Early in the pandemic, it was said, “We are all in the same storm, but different boats.” This has proven to be true over the past year and a half, especially when it comes to missional communities or community groups. Despite different experiences regionally, we can all agree that this season has emphasized our deep need for embodied community. We were made for real, embodied community and our churches and our neighbors are hungry for it as we continue to learn to live in a world impacted by COVID.
Our team at Saturate is spread out amongst different churches in different parts of the country and world, but we all share a deep commitment to being practitioners of missional community life where we live. Here are some quick snapshots of what community is looking like for some of our team this fall:
Jessica Pohle – Bellevue, WA
As the haze lifts from our time in quarantine, our neighborhood is coming alive. Yard work, garage clean outs, and more strolls around the block mean we’re running into the folks we haven’t seen in over a year. As my husband and I are filling our calendar with travel, meals out, and game nights at home, I think I am most excited about the No Pressure Last Minute Hang with neighbors. This typically looks like a quick text to set up a doggie playdate, sharing a larger than necessary batch of chili in the backyard, and, my husband’s favorite, an ax throwing competition down the street. We didn’t realize 18 months ago how important our little community was to us (and us to them!), but having them to love on has brought intentionality back to our day to day.
Atanasio Segovia – San Miguel, Mexico
“Flexible” is the word I would use to describe what community will look like for us this fall. Things are fluid in Mexico. COVID cases are on the rise and our vaccination rate is low. In the fall, we’ll most likely see more restrictions on gatherings and public life. These changes will affect the institutional and “gathered” rhythms of the church. Nonetheless, community does not depend only on our “gathered” rhythms. We have the “scattered” and organic part of the church to experience it as well. We’ll lean on these parts to grow together and know each other more. For my family and I, it might look like sharing intentional time with part of our missional community. We’ll do it in walks in open spaces or meals with at least one other family. Since the gospel gives us community, we’ll be intentional about sharing and showing it in everyday life.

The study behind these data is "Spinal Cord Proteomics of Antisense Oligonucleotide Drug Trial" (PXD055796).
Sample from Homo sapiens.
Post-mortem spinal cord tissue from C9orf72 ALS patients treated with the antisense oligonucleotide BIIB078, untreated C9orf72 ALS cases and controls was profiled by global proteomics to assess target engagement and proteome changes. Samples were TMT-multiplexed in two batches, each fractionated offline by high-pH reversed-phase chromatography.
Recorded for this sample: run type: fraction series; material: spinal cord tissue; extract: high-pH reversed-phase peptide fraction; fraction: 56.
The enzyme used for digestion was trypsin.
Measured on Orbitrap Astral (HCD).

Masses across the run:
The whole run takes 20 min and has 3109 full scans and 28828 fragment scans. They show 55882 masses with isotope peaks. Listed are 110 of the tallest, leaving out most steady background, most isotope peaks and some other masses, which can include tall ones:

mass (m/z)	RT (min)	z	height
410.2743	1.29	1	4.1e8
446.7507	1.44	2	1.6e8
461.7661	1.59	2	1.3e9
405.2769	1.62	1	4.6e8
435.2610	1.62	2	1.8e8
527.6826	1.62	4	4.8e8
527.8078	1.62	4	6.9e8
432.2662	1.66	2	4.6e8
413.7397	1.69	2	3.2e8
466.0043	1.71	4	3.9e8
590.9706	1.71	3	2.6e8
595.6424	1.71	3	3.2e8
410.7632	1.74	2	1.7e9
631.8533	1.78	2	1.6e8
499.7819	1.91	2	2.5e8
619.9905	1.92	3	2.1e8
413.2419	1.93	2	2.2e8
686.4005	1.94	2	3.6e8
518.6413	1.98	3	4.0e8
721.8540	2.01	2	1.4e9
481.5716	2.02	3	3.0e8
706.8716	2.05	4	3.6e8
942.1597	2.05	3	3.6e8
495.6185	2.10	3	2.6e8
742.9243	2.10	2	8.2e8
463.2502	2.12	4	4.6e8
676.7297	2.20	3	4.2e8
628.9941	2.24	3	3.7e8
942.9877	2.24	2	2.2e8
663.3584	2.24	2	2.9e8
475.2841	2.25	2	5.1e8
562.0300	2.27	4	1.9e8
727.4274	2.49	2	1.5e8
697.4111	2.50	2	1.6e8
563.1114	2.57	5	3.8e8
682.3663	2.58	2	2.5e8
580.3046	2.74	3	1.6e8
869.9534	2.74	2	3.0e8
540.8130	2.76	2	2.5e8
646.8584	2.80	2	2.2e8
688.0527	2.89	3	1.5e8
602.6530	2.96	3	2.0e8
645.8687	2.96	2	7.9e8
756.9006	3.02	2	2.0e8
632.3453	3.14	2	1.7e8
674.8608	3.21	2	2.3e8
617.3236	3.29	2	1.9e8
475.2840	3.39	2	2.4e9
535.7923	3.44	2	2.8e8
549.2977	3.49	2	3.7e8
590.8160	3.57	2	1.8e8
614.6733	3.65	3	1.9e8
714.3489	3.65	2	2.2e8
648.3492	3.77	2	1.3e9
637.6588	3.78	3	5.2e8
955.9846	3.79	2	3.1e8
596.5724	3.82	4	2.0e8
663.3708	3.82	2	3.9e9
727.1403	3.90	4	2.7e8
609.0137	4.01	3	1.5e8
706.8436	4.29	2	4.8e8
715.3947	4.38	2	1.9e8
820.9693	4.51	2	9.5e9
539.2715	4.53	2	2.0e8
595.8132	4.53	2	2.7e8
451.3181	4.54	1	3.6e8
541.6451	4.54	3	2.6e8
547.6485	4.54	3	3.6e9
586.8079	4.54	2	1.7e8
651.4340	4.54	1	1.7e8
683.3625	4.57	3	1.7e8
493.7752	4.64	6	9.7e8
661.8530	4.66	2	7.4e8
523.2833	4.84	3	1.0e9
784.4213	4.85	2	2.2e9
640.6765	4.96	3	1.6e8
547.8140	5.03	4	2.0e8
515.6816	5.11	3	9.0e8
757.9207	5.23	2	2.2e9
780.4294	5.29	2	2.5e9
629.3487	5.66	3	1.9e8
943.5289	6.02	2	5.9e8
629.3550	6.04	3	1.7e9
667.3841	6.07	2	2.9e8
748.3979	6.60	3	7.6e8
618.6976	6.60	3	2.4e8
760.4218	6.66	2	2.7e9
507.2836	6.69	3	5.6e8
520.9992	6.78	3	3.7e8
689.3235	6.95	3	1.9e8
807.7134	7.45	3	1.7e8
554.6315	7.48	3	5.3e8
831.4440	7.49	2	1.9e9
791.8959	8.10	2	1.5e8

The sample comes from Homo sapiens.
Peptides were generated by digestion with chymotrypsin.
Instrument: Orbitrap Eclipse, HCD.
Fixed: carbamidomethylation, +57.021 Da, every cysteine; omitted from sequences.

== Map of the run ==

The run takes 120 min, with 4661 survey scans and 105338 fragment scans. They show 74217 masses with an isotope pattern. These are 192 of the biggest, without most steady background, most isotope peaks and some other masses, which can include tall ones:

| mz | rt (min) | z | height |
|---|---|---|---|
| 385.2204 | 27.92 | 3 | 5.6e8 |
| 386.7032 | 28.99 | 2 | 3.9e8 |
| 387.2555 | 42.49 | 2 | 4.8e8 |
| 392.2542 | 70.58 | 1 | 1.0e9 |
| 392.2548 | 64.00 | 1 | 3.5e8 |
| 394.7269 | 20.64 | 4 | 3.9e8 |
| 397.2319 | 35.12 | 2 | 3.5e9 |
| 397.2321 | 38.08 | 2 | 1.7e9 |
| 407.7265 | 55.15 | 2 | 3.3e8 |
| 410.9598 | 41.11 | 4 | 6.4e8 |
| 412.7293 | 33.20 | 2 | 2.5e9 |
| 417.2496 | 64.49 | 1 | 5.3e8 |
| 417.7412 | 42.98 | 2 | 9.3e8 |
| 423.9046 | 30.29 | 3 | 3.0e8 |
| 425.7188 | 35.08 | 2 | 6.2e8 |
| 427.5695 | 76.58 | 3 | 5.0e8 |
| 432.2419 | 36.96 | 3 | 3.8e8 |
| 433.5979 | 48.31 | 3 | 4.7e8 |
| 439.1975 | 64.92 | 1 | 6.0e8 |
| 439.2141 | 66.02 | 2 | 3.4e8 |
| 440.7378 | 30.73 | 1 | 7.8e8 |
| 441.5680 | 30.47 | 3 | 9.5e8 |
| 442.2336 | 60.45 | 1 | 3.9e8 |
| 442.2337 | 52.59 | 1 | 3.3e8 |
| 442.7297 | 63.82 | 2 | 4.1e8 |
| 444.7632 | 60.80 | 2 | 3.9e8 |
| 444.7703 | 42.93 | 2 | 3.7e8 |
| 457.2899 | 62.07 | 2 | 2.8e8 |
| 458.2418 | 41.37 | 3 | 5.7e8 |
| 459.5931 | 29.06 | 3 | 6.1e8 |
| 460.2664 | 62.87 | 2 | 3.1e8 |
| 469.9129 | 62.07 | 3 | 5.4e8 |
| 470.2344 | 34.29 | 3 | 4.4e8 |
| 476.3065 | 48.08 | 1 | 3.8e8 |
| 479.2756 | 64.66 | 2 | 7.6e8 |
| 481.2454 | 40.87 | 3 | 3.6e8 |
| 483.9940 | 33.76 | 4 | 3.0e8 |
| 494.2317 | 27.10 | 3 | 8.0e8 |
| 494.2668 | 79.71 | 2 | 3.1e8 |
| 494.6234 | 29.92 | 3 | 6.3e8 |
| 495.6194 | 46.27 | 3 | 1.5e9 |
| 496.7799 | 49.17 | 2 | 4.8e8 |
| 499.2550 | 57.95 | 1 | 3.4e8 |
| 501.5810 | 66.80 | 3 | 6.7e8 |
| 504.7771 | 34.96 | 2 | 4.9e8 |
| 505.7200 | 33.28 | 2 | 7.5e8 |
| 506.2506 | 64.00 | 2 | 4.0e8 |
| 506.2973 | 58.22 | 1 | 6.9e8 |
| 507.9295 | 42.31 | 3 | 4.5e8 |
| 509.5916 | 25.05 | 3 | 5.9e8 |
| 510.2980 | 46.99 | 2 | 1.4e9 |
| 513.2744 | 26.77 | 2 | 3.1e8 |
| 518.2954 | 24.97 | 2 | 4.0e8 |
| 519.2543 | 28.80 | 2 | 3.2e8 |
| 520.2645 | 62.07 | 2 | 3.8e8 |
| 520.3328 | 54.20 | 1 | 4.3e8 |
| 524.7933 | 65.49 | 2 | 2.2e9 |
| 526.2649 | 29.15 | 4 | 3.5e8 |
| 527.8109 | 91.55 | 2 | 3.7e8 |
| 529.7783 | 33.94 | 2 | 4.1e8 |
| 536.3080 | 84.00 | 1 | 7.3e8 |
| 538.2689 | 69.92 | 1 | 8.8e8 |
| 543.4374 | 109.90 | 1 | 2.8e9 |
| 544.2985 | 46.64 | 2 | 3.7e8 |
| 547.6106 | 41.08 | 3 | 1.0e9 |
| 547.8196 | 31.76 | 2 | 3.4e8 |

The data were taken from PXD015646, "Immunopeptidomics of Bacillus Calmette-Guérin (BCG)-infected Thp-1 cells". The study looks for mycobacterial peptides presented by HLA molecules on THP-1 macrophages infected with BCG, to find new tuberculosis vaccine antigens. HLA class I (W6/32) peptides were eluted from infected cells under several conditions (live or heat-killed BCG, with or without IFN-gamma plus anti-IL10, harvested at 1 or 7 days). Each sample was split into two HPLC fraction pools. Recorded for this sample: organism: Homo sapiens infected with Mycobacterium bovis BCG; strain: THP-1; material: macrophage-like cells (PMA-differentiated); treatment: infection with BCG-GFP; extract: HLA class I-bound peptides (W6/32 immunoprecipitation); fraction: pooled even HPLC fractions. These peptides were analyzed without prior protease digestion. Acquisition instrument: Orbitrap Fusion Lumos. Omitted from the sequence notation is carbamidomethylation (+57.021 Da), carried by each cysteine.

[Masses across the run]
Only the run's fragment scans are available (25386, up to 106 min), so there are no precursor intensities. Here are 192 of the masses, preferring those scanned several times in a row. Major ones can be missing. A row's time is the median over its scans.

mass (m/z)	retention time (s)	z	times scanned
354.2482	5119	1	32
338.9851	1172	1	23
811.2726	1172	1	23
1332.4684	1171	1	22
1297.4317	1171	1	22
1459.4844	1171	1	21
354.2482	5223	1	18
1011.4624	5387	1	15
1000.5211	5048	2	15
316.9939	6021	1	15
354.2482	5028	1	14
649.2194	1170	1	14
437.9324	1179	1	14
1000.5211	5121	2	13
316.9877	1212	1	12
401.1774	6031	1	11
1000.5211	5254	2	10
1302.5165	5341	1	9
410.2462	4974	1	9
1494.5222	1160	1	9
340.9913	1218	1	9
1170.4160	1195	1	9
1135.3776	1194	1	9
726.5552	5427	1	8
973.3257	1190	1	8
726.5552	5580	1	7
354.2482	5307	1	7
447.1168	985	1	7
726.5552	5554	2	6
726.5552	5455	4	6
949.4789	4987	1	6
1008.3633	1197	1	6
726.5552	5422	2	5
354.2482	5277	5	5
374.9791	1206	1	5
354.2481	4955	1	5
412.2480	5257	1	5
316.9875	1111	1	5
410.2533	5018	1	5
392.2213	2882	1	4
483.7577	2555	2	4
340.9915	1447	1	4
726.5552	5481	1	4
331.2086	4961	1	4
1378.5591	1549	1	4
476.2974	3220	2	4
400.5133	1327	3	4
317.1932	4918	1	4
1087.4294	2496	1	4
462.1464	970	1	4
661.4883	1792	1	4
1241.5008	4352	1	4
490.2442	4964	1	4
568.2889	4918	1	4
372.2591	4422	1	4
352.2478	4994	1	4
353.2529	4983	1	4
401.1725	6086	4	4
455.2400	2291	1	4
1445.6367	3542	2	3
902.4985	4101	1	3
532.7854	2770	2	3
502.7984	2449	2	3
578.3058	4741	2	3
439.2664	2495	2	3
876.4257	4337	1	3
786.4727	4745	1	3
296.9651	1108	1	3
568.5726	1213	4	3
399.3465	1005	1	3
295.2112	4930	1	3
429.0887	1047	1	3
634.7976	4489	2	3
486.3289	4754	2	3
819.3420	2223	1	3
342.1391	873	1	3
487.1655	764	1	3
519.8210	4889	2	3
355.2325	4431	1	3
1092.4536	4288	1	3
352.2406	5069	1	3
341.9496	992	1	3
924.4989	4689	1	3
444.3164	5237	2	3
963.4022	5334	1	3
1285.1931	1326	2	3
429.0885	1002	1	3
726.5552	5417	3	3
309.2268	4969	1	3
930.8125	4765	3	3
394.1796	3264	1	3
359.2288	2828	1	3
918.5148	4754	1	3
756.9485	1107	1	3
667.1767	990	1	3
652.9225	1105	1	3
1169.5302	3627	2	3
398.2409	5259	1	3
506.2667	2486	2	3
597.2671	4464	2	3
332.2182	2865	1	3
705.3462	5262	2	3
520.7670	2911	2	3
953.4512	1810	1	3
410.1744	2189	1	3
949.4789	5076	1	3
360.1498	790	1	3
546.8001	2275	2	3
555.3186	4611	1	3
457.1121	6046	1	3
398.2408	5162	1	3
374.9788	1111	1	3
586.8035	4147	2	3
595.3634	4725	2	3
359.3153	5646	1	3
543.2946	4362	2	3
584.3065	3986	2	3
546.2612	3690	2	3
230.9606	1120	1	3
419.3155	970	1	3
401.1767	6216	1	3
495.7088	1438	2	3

Sara Parker – Atlanta, GA
I love fall… cooler temps, pumpkin spice everything, and transitioning from the breezy, spontaneous nature of summer back to the familiar rhythms of routine. This weekend our community group is kicking off the fall with backyard games, a kiddie pool, and lots of food. With COVID continuing to bring complexity to our lives, we are shifting our fall rhythms. Twice a month we’ll gather with everyone all together at a park or in someone’s backyard, and weekly we will meet separately as the men and women. We’re going to alternate meeting on Zoom and in person on someone’s back deck. I’m thankful for everyone’s willingness to navigate the complexities of this season with grace, flexibility, and understanding. Being in a suburban context, there’s a strong cultural pull to isolate and insulate; I’m praying we can continue to journey together with honesty, sensitivity, and creativity amongst the challenges. I know Jesus has good things for us this fall as we seek after Him together.
Adam Hillyer – San Francisco, CA
In the midst of several core families moving away from our church last year, our elders prayed for Jesus to send more workers to our city and to our church. He answered that prayer! This fall, we are launching several new missional communities with shared leadership teams that include leaders who are new to our city. After a long, extended lockdown our church is hungry for community and we are already starting to look at multiplying our initial missional communities to embody Jesus’ presence in more pockets of our city. Personally, my family is excited to have people around our table and fire pit again, and to develop deeper relationships with our church and with our neighbors.
Duke Revard – Aledo, TX
This fall my family is gathering with our church plant on Sunday nights outside for a meal, fellowship, studying the Scriptures, communion, and prayer. We will have baptisms this Sunday at an outdoor baptism service! We are currently in a series on launching missional communities. Men in our community are meeting on Tuesday for a larger mentor DNA group—a short teaching then breaking into triads to process and pray. My missional community is focused on reaching middle school students and their families in our community.
We hope that these ideas are encouraging to you as you consider what community will look like this fall in your context. In a moment where forms and structures have to continually change, let’s remember the centrality of Jesus and our shared commitment to living as His family, servants, and missionaries in our personal and community life together.